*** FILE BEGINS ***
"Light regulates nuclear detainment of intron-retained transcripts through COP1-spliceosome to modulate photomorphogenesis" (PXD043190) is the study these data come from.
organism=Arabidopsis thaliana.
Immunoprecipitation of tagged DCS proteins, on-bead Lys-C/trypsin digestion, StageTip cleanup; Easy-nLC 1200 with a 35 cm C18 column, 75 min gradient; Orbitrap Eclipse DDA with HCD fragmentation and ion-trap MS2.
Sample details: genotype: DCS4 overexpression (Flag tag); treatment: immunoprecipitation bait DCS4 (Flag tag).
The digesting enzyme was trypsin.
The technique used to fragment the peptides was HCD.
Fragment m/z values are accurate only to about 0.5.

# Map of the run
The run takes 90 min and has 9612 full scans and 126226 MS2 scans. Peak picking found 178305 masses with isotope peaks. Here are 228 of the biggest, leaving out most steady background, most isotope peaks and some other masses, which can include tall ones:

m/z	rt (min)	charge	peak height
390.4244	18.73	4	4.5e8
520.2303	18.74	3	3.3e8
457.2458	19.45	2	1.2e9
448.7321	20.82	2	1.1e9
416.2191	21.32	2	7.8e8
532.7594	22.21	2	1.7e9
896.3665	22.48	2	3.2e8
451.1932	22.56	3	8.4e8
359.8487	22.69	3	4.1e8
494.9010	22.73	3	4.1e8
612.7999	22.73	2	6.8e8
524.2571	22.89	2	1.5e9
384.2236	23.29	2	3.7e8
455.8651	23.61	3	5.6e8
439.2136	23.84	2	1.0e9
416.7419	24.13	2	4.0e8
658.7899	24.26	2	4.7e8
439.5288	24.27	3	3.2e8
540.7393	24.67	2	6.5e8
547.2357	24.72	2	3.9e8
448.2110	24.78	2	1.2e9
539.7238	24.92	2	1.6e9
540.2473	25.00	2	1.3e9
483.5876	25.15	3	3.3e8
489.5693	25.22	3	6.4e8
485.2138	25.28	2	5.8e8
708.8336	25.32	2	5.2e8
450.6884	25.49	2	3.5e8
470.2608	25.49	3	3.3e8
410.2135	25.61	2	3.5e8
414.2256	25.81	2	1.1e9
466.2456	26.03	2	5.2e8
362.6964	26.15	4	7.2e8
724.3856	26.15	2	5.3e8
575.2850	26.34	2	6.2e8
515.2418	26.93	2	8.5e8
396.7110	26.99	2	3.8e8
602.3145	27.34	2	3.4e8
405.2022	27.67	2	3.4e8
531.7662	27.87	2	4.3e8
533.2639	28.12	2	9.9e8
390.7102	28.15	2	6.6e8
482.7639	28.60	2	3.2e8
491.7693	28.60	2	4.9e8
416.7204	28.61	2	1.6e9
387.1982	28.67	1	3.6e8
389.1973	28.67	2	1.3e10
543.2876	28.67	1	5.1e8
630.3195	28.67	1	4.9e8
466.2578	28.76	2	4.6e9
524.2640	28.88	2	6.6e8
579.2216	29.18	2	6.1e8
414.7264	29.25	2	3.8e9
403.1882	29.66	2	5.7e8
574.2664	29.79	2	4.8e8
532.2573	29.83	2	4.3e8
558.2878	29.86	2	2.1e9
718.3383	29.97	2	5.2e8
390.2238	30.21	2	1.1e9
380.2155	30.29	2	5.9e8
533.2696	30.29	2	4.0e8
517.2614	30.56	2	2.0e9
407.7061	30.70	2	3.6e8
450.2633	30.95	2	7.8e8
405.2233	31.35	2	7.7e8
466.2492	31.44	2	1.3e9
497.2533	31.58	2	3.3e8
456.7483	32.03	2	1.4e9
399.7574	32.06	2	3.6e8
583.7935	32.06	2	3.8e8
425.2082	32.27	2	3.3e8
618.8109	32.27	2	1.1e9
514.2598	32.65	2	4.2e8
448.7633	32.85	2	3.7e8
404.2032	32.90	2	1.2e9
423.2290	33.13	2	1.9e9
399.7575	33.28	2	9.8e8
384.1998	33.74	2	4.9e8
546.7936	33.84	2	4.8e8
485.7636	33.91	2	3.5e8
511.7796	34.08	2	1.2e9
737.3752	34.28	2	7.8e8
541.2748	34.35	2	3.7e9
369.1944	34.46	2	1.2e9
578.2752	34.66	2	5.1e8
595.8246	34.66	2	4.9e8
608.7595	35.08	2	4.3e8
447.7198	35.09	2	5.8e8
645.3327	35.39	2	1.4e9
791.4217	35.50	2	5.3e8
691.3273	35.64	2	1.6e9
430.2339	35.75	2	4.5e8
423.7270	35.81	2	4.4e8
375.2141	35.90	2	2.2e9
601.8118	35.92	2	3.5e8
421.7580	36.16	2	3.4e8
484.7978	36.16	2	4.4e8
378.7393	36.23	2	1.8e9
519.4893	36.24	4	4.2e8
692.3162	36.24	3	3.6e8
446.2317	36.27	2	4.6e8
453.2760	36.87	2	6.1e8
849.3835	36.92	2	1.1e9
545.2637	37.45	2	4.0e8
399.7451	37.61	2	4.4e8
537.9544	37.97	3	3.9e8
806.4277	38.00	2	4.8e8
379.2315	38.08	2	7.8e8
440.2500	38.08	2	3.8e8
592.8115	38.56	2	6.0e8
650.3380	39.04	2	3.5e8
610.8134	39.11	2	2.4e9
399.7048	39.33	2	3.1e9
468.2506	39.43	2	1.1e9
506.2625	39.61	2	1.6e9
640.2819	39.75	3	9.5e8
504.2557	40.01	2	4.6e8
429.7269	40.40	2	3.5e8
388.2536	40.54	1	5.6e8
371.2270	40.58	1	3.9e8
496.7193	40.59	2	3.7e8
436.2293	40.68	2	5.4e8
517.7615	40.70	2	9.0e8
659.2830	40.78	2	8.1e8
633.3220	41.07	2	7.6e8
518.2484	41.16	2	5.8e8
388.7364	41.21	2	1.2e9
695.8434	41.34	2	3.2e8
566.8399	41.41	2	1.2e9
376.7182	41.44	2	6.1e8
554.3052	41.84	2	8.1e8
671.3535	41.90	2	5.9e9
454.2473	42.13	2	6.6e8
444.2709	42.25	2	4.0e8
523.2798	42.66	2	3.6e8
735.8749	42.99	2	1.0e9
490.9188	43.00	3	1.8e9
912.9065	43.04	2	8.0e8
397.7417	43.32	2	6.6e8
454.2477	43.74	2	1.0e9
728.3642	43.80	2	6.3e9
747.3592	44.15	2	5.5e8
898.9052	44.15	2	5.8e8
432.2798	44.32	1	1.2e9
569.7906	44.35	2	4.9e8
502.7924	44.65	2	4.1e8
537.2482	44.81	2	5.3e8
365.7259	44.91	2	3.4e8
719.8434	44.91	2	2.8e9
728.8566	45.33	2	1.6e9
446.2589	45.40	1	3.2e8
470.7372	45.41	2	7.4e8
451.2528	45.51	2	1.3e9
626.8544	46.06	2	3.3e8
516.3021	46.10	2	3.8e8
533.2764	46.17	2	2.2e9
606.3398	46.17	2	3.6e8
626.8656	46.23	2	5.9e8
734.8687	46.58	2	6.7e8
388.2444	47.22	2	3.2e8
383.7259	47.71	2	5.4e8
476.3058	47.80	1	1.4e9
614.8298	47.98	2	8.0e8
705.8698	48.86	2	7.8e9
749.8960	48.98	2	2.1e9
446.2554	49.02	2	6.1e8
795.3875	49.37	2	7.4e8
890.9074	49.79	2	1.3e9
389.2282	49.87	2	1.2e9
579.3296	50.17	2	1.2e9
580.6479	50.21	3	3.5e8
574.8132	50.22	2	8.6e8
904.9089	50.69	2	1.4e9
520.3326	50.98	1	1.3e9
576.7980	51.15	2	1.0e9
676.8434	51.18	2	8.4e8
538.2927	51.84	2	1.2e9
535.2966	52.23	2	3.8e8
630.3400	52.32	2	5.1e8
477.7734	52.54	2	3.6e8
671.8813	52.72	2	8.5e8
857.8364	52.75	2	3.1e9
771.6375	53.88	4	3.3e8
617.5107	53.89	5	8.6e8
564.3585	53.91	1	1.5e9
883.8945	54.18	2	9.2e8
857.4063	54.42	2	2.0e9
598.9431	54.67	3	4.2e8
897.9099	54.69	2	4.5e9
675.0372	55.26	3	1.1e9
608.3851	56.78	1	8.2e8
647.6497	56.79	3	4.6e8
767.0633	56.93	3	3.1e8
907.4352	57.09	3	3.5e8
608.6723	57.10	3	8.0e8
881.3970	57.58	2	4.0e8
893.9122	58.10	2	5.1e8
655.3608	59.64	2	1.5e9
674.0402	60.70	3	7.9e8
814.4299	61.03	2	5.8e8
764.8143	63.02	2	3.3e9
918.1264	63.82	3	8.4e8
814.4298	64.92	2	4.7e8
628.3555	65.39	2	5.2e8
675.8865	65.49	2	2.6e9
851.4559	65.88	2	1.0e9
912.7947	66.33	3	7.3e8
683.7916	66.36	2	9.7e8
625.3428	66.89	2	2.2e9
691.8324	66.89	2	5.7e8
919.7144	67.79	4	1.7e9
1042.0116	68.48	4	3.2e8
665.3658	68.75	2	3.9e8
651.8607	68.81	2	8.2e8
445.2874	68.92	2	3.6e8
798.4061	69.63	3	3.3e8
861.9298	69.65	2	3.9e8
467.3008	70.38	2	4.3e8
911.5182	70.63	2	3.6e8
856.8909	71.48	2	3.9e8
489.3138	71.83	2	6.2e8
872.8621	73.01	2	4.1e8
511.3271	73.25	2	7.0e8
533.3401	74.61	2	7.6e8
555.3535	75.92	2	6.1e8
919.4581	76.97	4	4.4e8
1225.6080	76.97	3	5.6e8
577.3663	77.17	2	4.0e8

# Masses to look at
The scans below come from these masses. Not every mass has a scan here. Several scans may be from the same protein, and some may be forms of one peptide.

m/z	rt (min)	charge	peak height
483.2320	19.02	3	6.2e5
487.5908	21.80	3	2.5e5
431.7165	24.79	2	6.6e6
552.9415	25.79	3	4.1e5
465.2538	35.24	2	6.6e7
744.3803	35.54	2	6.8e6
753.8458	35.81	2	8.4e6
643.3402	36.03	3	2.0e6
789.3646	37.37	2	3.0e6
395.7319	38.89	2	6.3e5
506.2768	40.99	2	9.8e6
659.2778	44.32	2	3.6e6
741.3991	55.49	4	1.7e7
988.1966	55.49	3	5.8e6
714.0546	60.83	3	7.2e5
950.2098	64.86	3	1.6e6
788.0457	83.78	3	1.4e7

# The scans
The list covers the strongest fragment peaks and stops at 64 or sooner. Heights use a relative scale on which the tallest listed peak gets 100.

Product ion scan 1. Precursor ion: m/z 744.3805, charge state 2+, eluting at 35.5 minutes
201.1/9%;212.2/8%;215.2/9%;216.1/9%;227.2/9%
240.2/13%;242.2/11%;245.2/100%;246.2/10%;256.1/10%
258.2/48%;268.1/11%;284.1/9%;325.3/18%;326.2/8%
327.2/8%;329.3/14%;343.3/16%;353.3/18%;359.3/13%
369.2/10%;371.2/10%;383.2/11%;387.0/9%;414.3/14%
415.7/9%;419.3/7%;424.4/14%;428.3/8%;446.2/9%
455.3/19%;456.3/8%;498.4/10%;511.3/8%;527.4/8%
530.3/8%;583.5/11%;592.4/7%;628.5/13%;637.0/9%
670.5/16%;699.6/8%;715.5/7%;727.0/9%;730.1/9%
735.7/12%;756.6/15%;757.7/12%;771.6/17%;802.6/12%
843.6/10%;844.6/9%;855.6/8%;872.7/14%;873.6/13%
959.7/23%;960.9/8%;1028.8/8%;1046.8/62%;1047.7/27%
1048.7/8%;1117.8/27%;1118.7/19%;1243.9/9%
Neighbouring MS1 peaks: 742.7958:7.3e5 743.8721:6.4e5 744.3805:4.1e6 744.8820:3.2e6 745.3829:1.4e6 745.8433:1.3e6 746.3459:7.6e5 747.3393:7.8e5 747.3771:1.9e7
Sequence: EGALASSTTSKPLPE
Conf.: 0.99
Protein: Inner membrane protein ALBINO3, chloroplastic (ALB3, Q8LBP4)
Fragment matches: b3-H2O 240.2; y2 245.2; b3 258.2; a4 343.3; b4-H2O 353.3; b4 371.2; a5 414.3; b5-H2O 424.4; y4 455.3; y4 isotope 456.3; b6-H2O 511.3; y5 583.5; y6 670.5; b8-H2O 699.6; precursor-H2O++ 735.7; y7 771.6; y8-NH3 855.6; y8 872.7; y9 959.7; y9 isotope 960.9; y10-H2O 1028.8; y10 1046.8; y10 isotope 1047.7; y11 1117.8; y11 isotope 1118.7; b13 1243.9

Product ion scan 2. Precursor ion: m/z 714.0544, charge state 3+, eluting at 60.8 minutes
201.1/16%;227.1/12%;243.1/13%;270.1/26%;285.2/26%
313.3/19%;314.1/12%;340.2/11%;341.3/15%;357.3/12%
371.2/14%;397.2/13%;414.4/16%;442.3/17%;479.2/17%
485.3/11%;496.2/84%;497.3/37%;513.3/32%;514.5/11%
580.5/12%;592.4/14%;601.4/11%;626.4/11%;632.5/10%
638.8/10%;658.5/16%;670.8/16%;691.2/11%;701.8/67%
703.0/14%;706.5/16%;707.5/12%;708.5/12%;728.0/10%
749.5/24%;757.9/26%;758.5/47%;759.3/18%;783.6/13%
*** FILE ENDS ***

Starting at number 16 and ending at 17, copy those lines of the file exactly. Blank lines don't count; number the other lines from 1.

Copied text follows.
532.7594	22.21	2	1.7e9
896.3665	22.48	2	3.2e8